A group of Canterbury-based dairy farmers are proposing a graduate programme to help young people into the dairy industry.
Share on twitter
Share on facebook
Share on linkedin
Share on whatsapp
Share on email

Kim Grayling, liaison officer for Grassroots Dairy Graduate Management Programme, says the perception of the industry isn’t helping make it seem suitable or appealing to university graduates.


“Rural professional jobs such as banking, fertiliser reps appear more glamorous to a student when a car, phone and uniform are part of the salary package, while dairying remains unattractive due to perceived poor pay, work/life balance and stigma around dairying


Grayling says the programme, to run next year, seeks to challenge those perceptions, and demonstrate that for graduates who are ambitious and hardworking, the dairy industry can provide considerable reward


She says that for some it could provide the opportunity to become their own boss and participate in dairying leadership roles within a short amount of time.

She says a recent Federated Farmers/DairyNZ Farm Confidence Survey showed that 48% of respondents found it harder to recruit skilled and motivated staff.


“Continued immigration restrictions from the pandemic are still exacerbating the problem, although some limited border exemptions have been allowed for ‘essential’ highly skilled workers.”


Grayling says that estimates from DairyNZ put the shortage at approximately 2,000 to 4,000 workers.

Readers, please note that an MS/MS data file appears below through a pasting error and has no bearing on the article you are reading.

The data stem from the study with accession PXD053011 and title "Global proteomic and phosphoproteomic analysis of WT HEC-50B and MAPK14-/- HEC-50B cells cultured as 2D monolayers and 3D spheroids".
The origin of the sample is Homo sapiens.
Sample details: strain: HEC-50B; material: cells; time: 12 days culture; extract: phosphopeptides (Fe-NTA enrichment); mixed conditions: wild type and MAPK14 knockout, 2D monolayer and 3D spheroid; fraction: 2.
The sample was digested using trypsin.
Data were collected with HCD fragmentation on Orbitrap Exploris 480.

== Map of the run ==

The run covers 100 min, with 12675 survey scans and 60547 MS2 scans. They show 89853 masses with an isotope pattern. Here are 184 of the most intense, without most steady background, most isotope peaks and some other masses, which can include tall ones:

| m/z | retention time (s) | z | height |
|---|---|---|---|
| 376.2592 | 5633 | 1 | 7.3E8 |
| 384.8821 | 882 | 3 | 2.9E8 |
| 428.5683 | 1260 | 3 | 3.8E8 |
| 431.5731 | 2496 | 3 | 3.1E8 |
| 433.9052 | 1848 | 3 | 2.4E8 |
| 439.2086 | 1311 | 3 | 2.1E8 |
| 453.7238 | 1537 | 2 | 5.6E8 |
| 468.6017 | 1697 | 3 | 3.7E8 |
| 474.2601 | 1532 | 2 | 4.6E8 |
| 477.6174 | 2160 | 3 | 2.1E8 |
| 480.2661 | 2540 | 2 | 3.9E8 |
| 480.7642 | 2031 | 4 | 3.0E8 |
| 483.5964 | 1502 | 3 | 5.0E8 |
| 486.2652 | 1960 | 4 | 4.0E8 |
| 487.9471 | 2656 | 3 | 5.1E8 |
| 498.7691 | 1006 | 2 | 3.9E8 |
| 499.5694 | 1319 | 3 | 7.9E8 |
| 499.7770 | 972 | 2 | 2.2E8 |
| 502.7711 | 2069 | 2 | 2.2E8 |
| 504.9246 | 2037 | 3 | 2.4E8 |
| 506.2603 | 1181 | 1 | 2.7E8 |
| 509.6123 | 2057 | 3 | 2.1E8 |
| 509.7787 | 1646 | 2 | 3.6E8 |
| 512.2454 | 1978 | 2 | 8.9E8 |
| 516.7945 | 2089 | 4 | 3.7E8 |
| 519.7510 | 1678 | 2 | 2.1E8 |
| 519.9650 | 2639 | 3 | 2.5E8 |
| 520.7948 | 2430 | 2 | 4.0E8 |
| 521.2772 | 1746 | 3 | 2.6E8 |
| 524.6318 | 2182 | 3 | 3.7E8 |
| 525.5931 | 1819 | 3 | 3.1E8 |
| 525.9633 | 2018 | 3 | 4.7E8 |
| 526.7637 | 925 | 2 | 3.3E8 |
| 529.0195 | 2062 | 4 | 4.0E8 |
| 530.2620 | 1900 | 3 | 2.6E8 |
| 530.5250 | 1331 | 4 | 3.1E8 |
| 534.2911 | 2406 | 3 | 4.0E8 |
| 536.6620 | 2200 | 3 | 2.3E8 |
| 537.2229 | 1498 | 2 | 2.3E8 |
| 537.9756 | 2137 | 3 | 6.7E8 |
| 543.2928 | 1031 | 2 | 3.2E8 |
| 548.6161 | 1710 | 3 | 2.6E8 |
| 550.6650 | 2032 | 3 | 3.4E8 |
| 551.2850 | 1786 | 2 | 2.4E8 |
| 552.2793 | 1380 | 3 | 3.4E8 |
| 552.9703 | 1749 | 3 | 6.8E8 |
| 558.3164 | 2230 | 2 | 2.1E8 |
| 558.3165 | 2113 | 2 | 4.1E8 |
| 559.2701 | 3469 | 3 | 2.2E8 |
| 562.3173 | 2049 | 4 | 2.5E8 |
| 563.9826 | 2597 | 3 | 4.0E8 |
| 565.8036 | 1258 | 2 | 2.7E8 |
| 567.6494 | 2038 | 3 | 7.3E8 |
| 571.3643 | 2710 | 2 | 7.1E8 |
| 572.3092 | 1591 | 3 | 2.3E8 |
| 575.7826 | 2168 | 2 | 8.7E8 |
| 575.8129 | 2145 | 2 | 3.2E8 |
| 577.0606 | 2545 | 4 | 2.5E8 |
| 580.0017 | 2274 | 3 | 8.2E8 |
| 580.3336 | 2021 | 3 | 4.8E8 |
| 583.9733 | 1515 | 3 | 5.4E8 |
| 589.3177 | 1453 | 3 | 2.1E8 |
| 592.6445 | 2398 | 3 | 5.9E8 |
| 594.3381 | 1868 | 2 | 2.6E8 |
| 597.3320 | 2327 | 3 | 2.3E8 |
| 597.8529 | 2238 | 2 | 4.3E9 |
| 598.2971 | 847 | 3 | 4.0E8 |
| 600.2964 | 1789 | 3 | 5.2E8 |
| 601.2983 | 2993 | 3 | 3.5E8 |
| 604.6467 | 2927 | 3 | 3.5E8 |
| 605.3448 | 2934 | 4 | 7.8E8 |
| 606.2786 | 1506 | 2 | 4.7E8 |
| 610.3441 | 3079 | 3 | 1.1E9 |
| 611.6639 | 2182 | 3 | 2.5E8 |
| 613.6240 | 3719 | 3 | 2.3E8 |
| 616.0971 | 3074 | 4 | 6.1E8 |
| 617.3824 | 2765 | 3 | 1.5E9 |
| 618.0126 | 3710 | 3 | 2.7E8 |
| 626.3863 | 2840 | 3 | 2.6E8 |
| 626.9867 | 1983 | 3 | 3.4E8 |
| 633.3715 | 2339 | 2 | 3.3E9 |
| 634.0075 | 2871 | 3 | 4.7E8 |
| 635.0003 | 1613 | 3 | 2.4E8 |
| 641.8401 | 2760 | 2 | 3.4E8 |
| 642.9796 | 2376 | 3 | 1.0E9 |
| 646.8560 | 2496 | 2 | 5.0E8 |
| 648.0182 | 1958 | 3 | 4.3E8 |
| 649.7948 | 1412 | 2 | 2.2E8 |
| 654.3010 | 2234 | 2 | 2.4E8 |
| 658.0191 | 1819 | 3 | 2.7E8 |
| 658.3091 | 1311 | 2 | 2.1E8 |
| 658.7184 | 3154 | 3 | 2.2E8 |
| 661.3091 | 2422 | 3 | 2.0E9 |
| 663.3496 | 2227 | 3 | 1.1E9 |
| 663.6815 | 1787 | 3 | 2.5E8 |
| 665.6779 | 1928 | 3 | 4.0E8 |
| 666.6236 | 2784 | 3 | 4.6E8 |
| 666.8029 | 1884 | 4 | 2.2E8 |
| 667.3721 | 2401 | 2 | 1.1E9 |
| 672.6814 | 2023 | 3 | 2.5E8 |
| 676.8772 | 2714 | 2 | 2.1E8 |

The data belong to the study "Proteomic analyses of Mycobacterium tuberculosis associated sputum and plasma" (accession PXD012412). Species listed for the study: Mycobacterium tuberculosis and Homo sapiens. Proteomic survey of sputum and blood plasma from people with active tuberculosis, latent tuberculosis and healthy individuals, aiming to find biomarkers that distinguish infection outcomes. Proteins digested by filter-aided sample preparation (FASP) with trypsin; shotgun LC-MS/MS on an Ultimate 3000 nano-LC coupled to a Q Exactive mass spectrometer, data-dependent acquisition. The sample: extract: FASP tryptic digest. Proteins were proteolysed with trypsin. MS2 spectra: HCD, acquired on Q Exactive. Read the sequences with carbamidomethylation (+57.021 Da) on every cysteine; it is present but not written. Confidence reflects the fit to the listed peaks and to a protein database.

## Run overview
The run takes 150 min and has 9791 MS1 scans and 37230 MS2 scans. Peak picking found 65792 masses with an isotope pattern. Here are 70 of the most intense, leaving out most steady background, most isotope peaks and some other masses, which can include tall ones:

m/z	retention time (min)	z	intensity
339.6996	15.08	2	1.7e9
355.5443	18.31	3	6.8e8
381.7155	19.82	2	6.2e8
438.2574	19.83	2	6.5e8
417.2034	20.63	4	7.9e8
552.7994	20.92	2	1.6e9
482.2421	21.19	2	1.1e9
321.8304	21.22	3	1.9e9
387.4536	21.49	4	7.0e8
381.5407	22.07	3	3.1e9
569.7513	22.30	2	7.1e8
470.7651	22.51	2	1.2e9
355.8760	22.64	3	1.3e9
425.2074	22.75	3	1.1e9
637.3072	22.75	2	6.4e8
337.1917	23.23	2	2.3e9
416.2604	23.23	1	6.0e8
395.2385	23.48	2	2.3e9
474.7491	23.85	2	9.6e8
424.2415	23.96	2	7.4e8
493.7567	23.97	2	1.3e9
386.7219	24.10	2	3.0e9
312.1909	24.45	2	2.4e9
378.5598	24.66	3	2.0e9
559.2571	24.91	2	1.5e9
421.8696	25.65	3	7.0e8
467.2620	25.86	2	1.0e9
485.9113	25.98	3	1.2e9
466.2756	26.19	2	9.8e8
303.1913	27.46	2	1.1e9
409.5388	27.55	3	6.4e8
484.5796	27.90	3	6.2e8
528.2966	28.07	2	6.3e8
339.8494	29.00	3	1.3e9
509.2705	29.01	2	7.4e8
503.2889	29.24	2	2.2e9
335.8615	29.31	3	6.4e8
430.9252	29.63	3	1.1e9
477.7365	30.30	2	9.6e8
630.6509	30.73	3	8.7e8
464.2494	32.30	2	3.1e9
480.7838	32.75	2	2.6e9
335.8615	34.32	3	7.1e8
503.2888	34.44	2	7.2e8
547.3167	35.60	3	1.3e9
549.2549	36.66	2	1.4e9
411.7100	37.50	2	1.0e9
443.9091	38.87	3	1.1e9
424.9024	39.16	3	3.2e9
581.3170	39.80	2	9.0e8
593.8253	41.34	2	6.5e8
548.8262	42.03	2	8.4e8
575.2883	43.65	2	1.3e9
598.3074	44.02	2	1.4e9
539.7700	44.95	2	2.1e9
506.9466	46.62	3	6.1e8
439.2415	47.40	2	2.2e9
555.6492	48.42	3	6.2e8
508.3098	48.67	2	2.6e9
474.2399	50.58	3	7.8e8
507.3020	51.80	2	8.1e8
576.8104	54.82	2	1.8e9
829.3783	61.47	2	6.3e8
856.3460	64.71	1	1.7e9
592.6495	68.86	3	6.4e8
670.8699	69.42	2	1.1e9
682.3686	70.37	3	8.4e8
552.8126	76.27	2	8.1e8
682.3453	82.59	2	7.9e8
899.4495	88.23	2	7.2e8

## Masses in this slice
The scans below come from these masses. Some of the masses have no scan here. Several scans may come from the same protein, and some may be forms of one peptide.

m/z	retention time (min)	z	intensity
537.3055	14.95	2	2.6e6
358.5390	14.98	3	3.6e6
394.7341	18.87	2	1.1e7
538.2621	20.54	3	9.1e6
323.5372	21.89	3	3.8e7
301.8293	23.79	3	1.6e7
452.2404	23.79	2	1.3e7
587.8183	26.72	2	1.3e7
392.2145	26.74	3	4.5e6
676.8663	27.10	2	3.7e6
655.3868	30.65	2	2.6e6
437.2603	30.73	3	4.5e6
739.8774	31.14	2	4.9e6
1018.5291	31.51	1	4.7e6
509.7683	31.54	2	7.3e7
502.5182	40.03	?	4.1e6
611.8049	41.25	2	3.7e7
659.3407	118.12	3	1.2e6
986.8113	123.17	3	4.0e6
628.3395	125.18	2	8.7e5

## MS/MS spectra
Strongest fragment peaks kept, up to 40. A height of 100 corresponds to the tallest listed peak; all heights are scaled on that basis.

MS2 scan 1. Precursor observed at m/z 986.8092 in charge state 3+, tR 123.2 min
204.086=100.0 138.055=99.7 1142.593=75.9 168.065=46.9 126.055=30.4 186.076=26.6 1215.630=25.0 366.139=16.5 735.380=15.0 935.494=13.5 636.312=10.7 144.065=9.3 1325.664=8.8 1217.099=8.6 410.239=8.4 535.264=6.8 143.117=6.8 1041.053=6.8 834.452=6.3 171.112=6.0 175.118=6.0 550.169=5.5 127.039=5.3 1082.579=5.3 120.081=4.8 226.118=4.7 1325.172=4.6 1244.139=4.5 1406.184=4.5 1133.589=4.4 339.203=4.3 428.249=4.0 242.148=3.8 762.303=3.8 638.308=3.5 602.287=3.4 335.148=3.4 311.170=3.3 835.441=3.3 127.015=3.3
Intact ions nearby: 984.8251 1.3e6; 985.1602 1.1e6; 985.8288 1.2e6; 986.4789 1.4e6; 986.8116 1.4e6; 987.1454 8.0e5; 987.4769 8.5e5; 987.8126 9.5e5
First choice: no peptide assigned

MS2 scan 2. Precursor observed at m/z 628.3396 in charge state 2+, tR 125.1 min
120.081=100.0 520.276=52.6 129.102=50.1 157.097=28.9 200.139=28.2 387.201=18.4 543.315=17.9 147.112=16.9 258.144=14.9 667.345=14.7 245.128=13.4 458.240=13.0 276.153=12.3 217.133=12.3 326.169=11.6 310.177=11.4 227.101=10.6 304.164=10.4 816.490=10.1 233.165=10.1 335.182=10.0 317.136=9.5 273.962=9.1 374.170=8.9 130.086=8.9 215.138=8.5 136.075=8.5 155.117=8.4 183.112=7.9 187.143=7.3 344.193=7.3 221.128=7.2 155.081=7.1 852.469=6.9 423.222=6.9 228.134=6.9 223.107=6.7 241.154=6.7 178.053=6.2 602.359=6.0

The programme itself seeks to have successful farmers mentor graduates in order to show that whilst there are essential tasks to be undertaken, continued focus on the big picture can lead to great rewards.


“We expect our programme will provide graduates with a unique skill set and professional network which will fast track them into management roles then self employment, if they choose to continue their career in the dairy sector,” says Grayling.


Throughout the 44 week programme – which will start in February 2022 and finish in November of that year – graduates will attend and complete tailored modules, designed to fast track their professional development in dairying.


Grayling says the programme aims to expose graduates to the management and ownership decisions and aspects of a dairy business from week one.


Currently, six farmers are prepped and ready to take on graduates taking on the programme in 2022 and Grayling says the programme hopes to find high calibre applicants for each farmer.


“We are very conscious that we want to do this right the first time so we have decided to cap it at six graduates to six employers for the 2022 intake,” she says.


She adds that while the programme isn’t seeking additional employers at the moment, they think a successful 2022 programme will lead to the expansion of network farms in the future.

Highway closures force Okanagan dairy farmers to dump milk as it can’t get to Coast for processing.

You may be interested in

Deja una respuesta

Tu dirección de correo electrónico no será publicada. Los campos obligatorios están marcados con *

To comment or reply you must 



Registre una cuenta
Detalhes Da Conta
Fuerza de contraseña